In this first of a three-part series of columns, former counsel to the president John W. Dean discusses government watch lists in the post-9/11 era—specifically No-Fly Lists. He explains the questionable means by which these No-Fly Lists are created and maintained, and he calls attention to the absence of any way for people erroneously listed to seek any legal recourse.
University of Washington law professor Anita Ramasastry discusses the growing personal use of unmanned aerial vehicles (colloquially known as drones) by individuals for spying and other nefarious reasons. She points out that most attention toward drones has focused on their use by the government, but their use by private citizens is increasingly becoming a concern. She discusses existing laws that might cover their use and proposes other ways the law can protect our privacy from individuals with high tech equipment like drones.
Cornell University law professor Sherry Colb describes some of the differences between mediation and litigation and how the former might be a better method for resolving human conflict. Colb first looks at the opening statement that mediators give to the parties in mediation, which she argues reveals a fundamental strength of the approach.
Hofstra University law professor Joanna Grossman and Stanford University law professor Lawrence Friedman discuss the erosion of “heartbalm” laws—legal claims against the extramarital lover of one’s spouse—in North Carolina and West Virginia. Grossman and Friedman describe the history of these causes of action and their decline over time. They explain the reasoning behind two different courts’ rulings—a lower court in North Carolina and the Supreme Court of Appeals of West Virginia—independently striking down their respective state’s remaining heartbalm actions.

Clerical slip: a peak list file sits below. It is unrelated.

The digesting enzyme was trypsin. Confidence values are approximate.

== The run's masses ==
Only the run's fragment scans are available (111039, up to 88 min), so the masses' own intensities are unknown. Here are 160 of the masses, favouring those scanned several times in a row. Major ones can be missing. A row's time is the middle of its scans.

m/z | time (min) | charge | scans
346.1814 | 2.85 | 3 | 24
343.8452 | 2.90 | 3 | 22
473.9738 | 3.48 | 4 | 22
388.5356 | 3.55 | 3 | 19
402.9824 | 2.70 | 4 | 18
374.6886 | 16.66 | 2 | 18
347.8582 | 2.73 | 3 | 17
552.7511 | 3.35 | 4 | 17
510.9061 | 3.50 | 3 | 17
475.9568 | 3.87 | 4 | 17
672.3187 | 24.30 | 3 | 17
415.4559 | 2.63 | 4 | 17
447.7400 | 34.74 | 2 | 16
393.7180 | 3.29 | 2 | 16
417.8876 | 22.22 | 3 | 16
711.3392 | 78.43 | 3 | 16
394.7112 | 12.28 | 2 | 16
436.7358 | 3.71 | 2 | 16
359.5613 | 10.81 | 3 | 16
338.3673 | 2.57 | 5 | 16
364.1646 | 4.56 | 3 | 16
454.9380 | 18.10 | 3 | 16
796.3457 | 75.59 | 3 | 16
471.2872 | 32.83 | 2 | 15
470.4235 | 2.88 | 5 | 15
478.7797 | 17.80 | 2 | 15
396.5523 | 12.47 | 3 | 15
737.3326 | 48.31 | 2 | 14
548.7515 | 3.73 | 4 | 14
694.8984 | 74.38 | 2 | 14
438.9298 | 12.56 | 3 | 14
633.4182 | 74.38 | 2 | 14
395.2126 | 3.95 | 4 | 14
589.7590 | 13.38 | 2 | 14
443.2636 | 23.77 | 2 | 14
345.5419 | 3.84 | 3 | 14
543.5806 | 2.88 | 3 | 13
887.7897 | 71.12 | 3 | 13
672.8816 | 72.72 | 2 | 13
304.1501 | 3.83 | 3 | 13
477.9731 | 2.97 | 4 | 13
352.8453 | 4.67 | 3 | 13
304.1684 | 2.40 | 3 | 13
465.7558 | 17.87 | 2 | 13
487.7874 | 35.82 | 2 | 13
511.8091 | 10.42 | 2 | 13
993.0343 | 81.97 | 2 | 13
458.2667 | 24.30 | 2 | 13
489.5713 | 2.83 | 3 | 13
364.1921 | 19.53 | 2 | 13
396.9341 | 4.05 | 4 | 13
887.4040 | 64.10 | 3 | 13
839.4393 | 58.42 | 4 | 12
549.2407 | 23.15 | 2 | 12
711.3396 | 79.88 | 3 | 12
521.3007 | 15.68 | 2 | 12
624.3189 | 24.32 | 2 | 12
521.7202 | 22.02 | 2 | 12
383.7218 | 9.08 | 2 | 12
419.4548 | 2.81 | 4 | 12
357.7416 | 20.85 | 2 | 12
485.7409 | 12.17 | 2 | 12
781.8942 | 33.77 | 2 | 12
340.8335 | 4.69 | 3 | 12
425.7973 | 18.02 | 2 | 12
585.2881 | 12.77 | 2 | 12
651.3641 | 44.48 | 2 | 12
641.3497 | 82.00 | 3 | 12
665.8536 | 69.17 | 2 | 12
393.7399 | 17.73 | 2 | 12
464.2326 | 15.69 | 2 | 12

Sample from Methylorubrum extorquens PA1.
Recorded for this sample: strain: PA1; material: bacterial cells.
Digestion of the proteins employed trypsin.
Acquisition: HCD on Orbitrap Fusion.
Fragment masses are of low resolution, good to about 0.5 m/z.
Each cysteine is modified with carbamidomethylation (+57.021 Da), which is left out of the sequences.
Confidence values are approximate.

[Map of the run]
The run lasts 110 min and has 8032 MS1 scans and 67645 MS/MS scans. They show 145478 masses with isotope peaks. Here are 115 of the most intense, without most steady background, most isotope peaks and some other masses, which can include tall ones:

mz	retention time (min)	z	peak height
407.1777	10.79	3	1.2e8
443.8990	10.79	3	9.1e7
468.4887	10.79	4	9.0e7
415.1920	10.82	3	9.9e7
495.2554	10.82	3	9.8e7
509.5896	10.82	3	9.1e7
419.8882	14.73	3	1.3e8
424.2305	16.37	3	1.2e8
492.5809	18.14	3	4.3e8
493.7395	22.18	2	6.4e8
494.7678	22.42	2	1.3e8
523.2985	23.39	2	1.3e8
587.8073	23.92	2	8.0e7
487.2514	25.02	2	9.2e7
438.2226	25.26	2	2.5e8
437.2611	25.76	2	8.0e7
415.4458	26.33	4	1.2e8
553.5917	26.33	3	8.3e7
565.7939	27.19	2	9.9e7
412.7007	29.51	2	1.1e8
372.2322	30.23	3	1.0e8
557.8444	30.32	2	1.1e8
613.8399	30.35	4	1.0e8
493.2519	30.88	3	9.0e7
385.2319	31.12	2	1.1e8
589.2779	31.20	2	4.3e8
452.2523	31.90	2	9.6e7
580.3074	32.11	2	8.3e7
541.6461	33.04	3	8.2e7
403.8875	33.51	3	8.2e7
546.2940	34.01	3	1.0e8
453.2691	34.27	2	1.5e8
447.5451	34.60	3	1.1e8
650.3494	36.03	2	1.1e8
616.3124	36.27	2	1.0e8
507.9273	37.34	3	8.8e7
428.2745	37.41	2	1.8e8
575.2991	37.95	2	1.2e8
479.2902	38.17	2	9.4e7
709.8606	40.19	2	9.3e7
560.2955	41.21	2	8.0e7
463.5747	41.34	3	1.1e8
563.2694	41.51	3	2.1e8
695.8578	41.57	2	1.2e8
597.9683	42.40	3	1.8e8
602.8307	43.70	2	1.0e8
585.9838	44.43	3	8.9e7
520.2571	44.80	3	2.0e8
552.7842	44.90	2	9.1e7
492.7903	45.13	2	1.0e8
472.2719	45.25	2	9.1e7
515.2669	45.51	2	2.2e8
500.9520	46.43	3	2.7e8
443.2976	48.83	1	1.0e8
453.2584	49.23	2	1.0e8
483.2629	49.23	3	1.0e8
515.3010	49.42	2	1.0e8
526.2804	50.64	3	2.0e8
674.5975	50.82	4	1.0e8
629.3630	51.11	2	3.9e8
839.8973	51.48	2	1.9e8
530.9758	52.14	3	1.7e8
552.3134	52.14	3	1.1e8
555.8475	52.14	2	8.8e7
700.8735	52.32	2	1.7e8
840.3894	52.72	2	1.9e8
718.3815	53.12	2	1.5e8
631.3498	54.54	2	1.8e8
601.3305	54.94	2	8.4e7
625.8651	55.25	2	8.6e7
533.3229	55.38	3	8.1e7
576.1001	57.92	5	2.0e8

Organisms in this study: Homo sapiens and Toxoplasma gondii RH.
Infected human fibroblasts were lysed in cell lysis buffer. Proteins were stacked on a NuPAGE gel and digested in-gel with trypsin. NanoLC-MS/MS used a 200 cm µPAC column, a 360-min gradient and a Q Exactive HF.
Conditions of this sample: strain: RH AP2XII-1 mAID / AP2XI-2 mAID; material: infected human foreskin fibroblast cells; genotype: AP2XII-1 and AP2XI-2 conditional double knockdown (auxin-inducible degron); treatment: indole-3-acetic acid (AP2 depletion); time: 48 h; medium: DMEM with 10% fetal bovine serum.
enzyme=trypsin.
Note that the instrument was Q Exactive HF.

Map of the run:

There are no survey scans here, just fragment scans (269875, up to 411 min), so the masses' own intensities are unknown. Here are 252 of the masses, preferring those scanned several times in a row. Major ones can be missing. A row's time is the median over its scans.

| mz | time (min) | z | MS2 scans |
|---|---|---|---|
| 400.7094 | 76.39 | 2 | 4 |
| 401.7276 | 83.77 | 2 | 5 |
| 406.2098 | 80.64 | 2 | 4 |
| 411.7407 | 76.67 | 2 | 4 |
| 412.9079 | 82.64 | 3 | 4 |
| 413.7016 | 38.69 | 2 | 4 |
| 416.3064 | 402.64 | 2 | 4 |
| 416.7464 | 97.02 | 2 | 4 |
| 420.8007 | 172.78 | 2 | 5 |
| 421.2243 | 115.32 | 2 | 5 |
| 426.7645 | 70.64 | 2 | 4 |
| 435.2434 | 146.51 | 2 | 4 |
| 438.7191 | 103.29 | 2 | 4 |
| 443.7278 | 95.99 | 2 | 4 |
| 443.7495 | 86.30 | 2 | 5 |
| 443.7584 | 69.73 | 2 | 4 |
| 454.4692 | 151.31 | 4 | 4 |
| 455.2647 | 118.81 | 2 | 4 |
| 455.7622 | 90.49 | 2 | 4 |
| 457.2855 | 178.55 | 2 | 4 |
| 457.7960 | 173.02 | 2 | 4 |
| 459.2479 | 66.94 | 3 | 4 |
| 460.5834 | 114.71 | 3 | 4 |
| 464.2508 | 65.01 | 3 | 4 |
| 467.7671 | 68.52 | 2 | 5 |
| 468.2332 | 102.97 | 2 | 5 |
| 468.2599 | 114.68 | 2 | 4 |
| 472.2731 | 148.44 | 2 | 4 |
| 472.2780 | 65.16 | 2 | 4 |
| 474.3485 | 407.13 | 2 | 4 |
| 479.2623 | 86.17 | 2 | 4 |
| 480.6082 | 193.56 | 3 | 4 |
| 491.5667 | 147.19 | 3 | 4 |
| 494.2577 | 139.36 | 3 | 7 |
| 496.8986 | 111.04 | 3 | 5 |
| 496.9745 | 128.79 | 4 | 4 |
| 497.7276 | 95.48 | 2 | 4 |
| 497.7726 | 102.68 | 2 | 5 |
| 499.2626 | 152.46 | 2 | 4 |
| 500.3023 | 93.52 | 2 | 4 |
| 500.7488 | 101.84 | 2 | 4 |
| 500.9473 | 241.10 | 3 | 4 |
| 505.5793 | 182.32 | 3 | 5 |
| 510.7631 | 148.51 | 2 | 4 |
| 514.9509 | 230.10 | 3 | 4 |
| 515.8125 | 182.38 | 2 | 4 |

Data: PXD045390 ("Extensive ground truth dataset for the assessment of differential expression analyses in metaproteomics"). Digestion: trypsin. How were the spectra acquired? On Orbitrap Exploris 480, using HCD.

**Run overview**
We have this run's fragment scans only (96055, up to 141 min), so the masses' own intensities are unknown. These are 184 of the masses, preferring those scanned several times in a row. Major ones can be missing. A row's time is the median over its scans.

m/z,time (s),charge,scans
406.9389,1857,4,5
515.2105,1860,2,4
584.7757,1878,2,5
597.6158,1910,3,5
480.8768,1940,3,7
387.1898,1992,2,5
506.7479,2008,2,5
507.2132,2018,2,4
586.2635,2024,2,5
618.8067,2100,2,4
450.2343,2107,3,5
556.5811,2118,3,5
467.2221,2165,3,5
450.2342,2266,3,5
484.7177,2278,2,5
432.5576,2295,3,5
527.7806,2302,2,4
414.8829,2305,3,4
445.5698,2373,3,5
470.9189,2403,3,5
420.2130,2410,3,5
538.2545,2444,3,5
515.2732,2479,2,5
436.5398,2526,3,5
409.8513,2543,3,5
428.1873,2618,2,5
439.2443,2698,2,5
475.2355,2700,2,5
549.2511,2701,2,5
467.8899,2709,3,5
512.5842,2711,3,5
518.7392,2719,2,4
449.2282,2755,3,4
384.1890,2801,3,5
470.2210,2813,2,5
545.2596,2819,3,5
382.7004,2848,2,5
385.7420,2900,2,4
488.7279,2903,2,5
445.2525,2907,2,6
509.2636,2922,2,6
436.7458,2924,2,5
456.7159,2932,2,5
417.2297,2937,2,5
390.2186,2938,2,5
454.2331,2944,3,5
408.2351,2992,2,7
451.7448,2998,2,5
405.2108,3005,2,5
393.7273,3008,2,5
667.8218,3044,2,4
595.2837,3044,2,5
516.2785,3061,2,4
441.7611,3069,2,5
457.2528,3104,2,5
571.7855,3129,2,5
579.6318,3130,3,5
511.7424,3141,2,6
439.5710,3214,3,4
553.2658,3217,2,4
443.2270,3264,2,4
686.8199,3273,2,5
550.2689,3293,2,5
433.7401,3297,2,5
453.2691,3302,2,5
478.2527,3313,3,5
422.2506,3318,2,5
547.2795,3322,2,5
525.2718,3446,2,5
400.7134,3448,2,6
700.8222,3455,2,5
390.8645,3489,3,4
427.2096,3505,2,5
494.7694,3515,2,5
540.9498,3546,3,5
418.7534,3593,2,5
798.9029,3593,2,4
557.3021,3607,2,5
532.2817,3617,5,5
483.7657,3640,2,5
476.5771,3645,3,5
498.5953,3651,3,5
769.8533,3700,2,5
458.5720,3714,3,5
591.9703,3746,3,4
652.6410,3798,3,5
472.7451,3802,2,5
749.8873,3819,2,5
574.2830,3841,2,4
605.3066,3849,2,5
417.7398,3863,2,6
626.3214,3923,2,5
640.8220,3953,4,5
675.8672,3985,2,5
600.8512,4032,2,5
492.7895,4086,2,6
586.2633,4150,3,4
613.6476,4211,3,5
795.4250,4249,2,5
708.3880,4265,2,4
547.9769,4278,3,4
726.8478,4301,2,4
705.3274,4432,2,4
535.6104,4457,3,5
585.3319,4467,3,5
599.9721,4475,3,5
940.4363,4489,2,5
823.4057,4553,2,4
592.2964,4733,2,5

Chapman University law professor Ronald Rotunda argues that the best way to increase revenue is to lower taxes. Rotunda explains that the current taxation structure incentivizes the wealthy to find loopholes and avoid paying taxes altogether, whereas those same corporations and individuals would be more likely to pay under lower tax rates. Rotunda also discusses the trend of corporations moving their headquarters and business centers from states with higher taxes, such as California, to states with lower taxes, and the negative impact of such moves on the origin state.
U.C. Davis law professor Vikram David Amar discusses efforts by California lawmakers to repeal provisions of the state code that a federal judge invalidated many years ago. Amar explains why those efforts, though understandable, reflect fundamental understandings of the scope of the legislature’s authority and the essence of judicial review.
Hofstra University law professor Joanna Grossman comments on a recent divorce case in which a New York judge declared invalid a symbolic wedding in a Mexico resort. Grossman describes the facts of that case and the various complex issues the court considered in determining whether the couple was married under New York law.
Cornell University law professor Michael Dorf suggests how secular liberals might constructively communicate with religious conservatives. Dorf notes that respectful engagement with others whose religious views differ from one’s own tends to lead to more productive conversations than do humiliation or ridicule.
Cardozo law professor Marci Hamilton comments on a recently filed religious discrimination lawsuit the EEOC brought on behalf of several employees against two companies, United Health Programs of America, Inc. and Cost Containment Group, Inc. In that case, the two defendant companies are allegedly imposing their “Onionhead” practices on their employees and discriminating against those employees who object to those practices. Hamilton argues that the case illustrates what is at stake in the Hobby Lobby and Conestoga Wood cases currently before the U.S. Supreme Court, in which the Court is expected to resolve crucial questions about the scope of the Religious Freedom Restoration Act (RFRA) and its relationship to civil rights acts.
Former counsel to the president John W. Dean comments on the recent surprise defeat of House GOP Leader Eric Cantor in his reelection bid for his Virginia congressional seat. Despite some preliminary claims that the election signifies a resurgence of Tea Party activism, Dean suggests taking a hard look at Cantor’s defeat to better and fully understand why he lost. Other factors such as Democrats’ cross-over voting, Dean argues, could have played a role in Cantor’s defeat.